Growing old and poor

At sixteen years old, I hustled to snag my first job. Known officially as a wrapper in the now defunct New York City department store, Alexander’s, on Manhattan’s Upper East Side, I removed the price tag after the cashier rang up the merchandise, stuffed the purchases into a paper bag (no plastic back then) and said thank you, with a smile of course, for shopping at Alexander’s. That was 1970, when the Viet Nam War raged, Richard Nixon was president, and the landmark TV series, All in the Family, premiered on CBS. Now it’s 2017 and life didn’t turn out as I’d hoped or planned. Does it ever for anyone? I didn’t become rich or famous, write a best-selling novel, or develop a cure for idiocy. Instead, a pedestrian car accident upended my life in 1994 and now I’m a disabled senior scraping by on a fixed income in a subsidized apartment in a building with neighbors who are often noisy, dirty, and selfish. Instead of depositing a crumpled tissue in the trash, they’ll leave it on the elevator floor. Disgusting. Many of them voted for Trump. Need I say more. Ugh. They rant over my feeding homeless cats in a nearby park, sometimes throwing away food I purchased. One old biddy lets her dog chase the cats. Nice people, aren’t they?


My roots are in a segregated White working class neighborhood. Neighbors didn’t welcome diversity although I did. That was too bad for me. No one in our community had money. We didn’t either. Sometimes, we ate sandwiches for dinner but there was always food on the table, even if it was unappealing or unhealthy like Spam or Vienna Sausages. Oh, how I despised dinners with canned salty meat. I wonder if that’s what led me to become a vegetarian? I thought everyone had pesky cockroaches and crooked ceilings. In the summertime, the apartment felt like a steam bath because there was no air conditioning. The old walk-up buildings lacked proper wiring so we sweated through hot summers by spending time outside on the front stoop talking to neighbors. If we were lucky our parents took us to the public pool. Families with cars headed to Rockaway Beach and came home with sandy clothes and sunburns. I grew up, got a full-time job and earned two college degrees part-time. I became a volunteer in a child abuse program and then a social worker. My eyes opened wide to class, race and age inequality among people I worked with. I never imagined that at age of 39 I’d be on government assistance too. Even though I am considered “worthy” because of my disability, collecting government assistance is still a blow. I hate it. You might too if you worked since the age of 16.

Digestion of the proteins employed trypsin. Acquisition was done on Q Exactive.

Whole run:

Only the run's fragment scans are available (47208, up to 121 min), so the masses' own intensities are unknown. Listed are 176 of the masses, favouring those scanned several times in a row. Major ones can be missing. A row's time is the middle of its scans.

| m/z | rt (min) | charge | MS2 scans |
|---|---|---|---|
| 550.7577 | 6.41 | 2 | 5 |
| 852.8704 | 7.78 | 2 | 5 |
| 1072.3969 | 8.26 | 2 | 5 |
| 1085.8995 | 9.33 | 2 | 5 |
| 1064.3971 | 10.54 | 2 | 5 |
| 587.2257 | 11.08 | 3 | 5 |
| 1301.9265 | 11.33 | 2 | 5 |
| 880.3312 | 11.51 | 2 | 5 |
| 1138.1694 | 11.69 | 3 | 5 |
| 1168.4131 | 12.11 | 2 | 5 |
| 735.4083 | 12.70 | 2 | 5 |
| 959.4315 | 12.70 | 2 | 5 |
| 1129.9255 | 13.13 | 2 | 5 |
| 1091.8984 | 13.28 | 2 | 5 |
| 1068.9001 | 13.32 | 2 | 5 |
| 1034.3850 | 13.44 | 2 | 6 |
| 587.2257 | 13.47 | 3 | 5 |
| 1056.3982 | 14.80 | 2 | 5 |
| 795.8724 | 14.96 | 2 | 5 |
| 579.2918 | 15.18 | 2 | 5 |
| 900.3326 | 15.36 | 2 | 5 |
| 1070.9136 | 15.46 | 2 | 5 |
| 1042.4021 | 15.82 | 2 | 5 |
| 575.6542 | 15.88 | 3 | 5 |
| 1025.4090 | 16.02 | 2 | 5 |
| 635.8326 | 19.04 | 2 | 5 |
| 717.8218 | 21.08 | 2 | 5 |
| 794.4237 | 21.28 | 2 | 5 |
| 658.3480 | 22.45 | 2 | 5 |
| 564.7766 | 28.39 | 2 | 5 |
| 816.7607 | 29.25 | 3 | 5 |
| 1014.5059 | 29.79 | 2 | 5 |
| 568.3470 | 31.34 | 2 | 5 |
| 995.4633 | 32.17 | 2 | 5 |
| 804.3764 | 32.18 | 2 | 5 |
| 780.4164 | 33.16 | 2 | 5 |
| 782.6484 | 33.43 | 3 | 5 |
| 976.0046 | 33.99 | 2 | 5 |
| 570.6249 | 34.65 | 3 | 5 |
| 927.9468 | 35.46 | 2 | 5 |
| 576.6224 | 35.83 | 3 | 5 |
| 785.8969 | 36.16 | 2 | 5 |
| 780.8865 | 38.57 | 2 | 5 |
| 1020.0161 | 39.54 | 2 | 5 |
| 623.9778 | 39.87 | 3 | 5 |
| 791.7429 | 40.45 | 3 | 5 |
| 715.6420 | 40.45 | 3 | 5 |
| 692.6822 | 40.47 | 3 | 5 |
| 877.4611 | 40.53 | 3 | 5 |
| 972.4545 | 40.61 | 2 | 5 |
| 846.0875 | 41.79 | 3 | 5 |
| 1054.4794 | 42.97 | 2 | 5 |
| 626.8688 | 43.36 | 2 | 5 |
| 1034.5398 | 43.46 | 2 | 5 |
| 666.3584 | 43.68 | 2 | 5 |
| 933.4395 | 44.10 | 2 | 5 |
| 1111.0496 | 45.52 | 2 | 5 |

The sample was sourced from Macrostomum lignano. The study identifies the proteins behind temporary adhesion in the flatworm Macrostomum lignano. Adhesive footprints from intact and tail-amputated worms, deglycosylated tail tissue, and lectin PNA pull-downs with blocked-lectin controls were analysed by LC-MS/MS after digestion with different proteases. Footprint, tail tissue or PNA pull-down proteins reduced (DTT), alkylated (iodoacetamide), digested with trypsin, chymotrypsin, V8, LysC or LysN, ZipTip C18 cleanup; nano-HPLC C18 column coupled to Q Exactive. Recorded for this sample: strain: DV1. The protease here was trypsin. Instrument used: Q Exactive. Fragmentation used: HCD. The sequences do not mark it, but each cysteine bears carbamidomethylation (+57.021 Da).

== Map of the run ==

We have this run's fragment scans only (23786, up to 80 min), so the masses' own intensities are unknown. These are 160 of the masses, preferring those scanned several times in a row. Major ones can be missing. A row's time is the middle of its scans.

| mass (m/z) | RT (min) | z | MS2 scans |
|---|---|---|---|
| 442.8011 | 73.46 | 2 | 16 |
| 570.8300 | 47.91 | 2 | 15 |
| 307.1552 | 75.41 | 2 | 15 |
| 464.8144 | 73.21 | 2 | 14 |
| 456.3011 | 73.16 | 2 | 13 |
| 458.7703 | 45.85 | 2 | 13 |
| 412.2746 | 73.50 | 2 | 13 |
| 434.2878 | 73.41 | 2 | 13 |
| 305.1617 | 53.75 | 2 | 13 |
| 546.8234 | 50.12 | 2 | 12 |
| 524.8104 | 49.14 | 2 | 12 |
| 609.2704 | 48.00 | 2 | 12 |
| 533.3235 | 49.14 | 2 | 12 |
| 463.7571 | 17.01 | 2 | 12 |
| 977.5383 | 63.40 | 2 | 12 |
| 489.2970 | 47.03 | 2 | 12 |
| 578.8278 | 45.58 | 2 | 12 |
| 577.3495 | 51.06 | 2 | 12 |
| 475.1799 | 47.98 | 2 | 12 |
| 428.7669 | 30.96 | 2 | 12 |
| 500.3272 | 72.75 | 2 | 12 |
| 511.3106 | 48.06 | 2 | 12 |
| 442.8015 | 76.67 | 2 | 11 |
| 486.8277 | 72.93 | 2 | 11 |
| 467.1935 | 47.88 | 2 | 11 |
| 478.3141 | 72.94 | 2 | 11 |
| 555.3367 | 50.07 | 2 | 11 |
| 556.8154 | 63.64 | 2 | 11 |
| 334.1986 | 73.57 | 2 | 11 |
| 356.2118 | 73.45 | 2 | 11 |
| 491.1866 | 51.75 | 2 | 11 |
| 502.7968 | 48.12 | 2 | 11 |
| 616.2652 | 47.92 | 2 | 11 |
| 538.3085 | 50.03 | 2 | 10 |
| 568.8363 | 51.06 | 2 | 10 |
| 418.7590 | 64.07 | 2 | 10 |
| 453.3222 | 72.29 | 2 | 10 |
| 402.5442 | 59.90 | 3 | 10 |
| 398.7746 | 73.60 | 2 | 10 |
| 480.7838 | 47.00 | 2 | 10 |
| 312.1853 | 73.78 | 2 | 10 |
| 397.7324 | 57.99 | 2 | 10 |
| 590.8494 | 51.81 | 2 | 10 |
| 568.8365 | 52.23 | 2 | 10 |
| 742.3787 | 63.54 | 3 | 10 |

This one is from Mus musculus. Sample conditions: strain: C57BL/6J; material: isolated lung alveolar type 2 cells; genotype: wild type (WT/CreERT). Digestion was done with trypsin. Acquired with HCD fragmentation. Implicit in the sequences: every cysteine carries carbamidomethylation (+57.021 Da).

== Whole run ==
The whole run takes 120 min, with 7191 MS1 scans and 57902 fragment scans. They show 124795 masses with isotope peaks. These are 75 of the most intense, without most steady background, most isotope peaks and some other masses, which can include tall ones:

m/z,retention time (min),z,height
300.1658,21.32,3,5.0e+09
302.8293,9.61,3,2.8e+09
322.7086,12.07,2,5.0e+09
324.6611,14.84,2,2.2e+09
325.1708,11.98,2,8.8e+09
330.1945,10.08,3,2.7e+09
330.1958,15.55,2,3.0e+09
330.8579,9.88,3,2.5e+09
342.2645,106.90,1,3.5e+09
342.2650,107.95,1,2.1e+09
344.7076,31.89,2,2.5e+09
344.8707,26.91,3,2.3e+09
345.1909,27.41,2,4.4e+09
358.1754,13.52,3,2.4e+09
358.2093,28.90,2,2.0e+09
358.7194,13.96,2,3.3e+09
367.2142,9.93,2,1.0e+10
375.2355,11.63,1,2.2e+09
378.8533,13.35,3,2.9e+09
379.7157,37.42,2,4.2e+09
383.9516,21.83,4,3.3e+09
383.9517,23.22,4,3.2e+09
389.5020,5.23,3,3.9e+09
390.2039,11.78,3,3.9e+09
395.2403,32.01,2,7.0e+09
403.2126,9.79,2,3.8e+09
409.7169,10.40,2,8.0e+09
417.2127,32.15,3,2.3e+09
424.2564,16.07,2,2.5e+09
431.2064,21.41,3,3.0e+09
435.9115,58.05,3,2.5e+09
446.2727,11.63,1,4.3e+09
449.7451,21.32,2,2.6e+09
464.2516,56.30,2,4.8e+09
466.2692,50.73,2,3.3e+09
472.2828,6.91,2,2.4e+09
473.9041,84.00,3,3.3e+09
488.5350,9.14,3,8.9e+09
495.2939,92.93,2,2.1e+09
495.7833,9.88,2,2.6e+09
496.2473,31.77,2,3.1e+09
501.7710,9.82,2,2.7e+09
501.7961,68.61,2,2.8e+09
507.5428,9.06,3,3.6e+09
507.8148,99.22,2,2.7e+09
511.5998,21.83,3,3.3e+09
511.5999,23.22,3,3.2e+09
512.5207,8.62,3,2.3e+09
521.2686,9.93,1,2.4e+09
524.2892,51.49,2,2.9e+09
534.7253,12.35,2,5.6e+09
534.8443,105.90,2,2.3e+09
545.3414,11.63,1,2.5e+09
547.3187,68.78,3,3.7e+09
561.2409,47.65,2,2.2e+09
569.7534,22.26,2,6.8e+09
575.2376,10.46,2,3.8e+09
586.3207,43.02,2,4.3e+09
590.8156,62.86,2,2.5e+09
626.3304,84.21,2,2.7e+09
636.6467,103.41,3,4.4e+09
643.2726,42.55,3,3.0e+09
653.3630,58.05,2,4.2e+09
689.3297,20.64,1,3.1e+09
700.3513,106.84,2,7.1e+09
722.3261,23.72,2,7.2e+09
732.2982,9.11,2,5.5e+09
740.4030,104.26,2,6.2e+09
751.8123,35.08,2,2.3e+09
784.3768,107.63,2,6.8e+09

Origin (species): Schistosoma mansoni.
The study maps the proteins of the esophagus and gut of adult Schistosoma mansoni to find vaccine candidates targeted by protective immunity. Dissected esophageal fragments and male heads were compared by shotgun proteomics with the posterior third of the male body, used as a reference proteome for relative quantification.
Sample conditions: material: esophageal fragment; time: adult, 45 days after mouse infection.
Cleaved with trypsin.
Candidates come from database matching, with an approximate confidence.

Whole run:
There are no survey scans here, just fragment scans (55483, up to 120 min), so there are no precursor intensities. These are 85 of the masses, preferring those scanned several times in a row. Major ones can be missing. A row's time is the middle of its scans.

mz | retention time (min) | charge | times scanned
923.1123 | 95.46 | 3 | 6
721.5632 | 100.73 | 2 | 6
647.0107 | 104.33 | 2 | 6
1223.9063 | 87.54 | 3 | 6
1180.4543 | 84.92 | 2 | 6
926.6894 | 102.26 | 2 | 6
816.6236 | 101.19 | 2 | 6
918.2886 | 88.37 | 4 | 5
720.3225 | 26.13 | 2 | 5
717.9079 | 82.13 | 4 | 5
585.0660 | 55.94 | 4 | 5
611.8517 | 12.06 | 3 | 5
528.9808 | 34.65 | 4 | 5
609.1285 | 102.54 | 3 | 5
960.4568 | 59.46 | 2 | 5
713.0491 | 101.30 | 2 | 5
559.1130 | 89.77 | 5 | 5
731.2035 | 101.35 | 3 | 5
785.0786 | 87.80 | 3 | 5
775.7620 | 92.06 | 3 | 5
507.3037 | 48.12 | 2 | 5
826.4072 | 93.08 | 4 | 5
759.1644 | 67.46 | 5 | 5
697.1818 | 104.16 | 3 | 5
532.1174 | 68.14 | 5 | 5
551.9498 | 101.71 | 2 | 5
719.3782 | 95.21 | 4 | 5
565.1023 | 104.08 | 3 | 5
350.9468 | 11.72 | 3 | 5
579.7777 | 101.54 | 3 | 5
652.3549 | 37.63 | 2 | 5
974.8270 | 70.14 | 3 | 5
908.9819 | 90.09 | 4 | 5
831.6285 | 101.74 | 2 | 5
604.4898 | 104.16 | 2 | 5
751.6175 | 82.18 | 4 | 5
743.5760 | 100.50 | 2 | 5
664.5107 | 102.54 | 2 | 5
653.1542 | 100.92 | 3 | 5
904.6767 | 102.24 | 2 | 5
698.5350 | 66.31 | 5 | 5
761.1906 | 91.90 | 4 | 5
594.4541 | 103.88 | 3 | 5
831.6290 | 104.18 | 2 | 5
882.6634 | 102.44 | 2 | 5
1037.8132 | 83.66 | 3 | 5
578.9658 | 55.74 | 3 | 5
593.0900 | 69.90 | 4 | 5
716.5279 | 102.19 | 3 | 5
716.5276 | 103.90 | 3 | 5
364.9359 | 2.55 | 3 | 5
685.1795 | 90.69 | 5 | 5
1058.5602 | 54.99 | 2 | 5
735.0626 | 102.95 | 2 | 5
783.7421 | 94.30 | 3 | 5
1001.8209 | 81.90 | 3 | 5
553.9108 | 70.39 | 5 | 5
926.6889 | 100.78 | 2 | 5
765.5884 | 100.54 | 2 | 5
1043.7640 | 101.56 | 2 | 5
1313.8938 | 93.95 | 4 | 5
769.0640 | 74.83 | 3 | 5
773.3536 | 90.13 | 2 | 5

There were countless times I waited on lines at job fairs only to be told by prospective employers “we’ll call you” as they looked at my motorized scooter with dubious eyes. I never once got a call back so I stopped attending. Why get all dressed up only to end up at a Starbucks table lamenting over my losses? I had marginal success as a writer but literary agents and editors reacted in much the same way. We’ll call but few ever did. Apparently, they judged me by the presence of my scooter and not the quality of my writing. Most people on public assistance would rather work than to be subject to the sometimes unreasonable, inane and downright ridiculous demands of public agencies. Take housing for instance. I live in subsidized housing, not by choice but out of necessity. The building manager had to verify my meager bank account. The bank didn’t respond so instead of calling me they contacted their attorney who sent me a 10-day notice of eviction. If I had a heart condition, I could have gone into cardiac arrest. I questioned the building manager about taking such a drastic step and she said my boss made me do it. I brought the required copies the next day. Earlier, I asked the power company for assistance in paying my large air-conditioning bill when I lived in a trailer park. They rejected me. Why? They counted as income the amount I pay for Medicare, or government sponsored health insurance, that is deducted from my monthly check. I balked and said I don’t even see that money. That’s their policy. I did not qualify for assistance. To make ends meet when I paid a higher rent, I fished through public trash receptacles for aluminum cans to redeem for cash. In a good month, I’d make $30. Food stores like Trader Joe’s and Whole Foods throw out decent food in the trash. I could never bring myself to eat flimsy produce from the garbage but I watched other people pack their bags with discarded apples, celery and potatoes. I did pick out dented cans, however. Chompie’s sells day old bagels for a great price. I water down shampoo, dish soap and laundry detergent to make them last longer. I buy nearly all my clothes in thrift shops. I am far from alone. There are millions of people like me. Single adults, veterans, and families who struggle to get by. Market rate rents are beyond the reach of a lot of Americans. Many pay more than half their incomes in rent. I did at one point. Food banks are stretched to meet demand. Even though unemployment is low, available jobs do not pay decent wages or benefits. Many of these jobs are temporary. The USA is shameless because the response is always tax cuts to corporations and the affluent. We’ll gladly build a new stadium for a football team but resist building housing for the poor or homeless, even veterans. Only in the USA is it a sin to be poor, sick, old or disabled. With the impending GOP plan for health insurance, millions will be without healthcare. I’ve been there too but that’s for another story. Have we lost our souls to let this happen? Donald Trump made promises for change but the only change I see is further deterioration of our social safety net, degradation of civil rights, attacks on free press, a steep increase in military spending, significant damage to the environment, no protection for animals or wildlife and hurtful lashing out against Muslims, Jews, immigrants, Latinos, Blacks, gays and anyone who disagrees with the Trump agenda. Fools believed he’d make a difference. I’m glad I wasn’t one of them.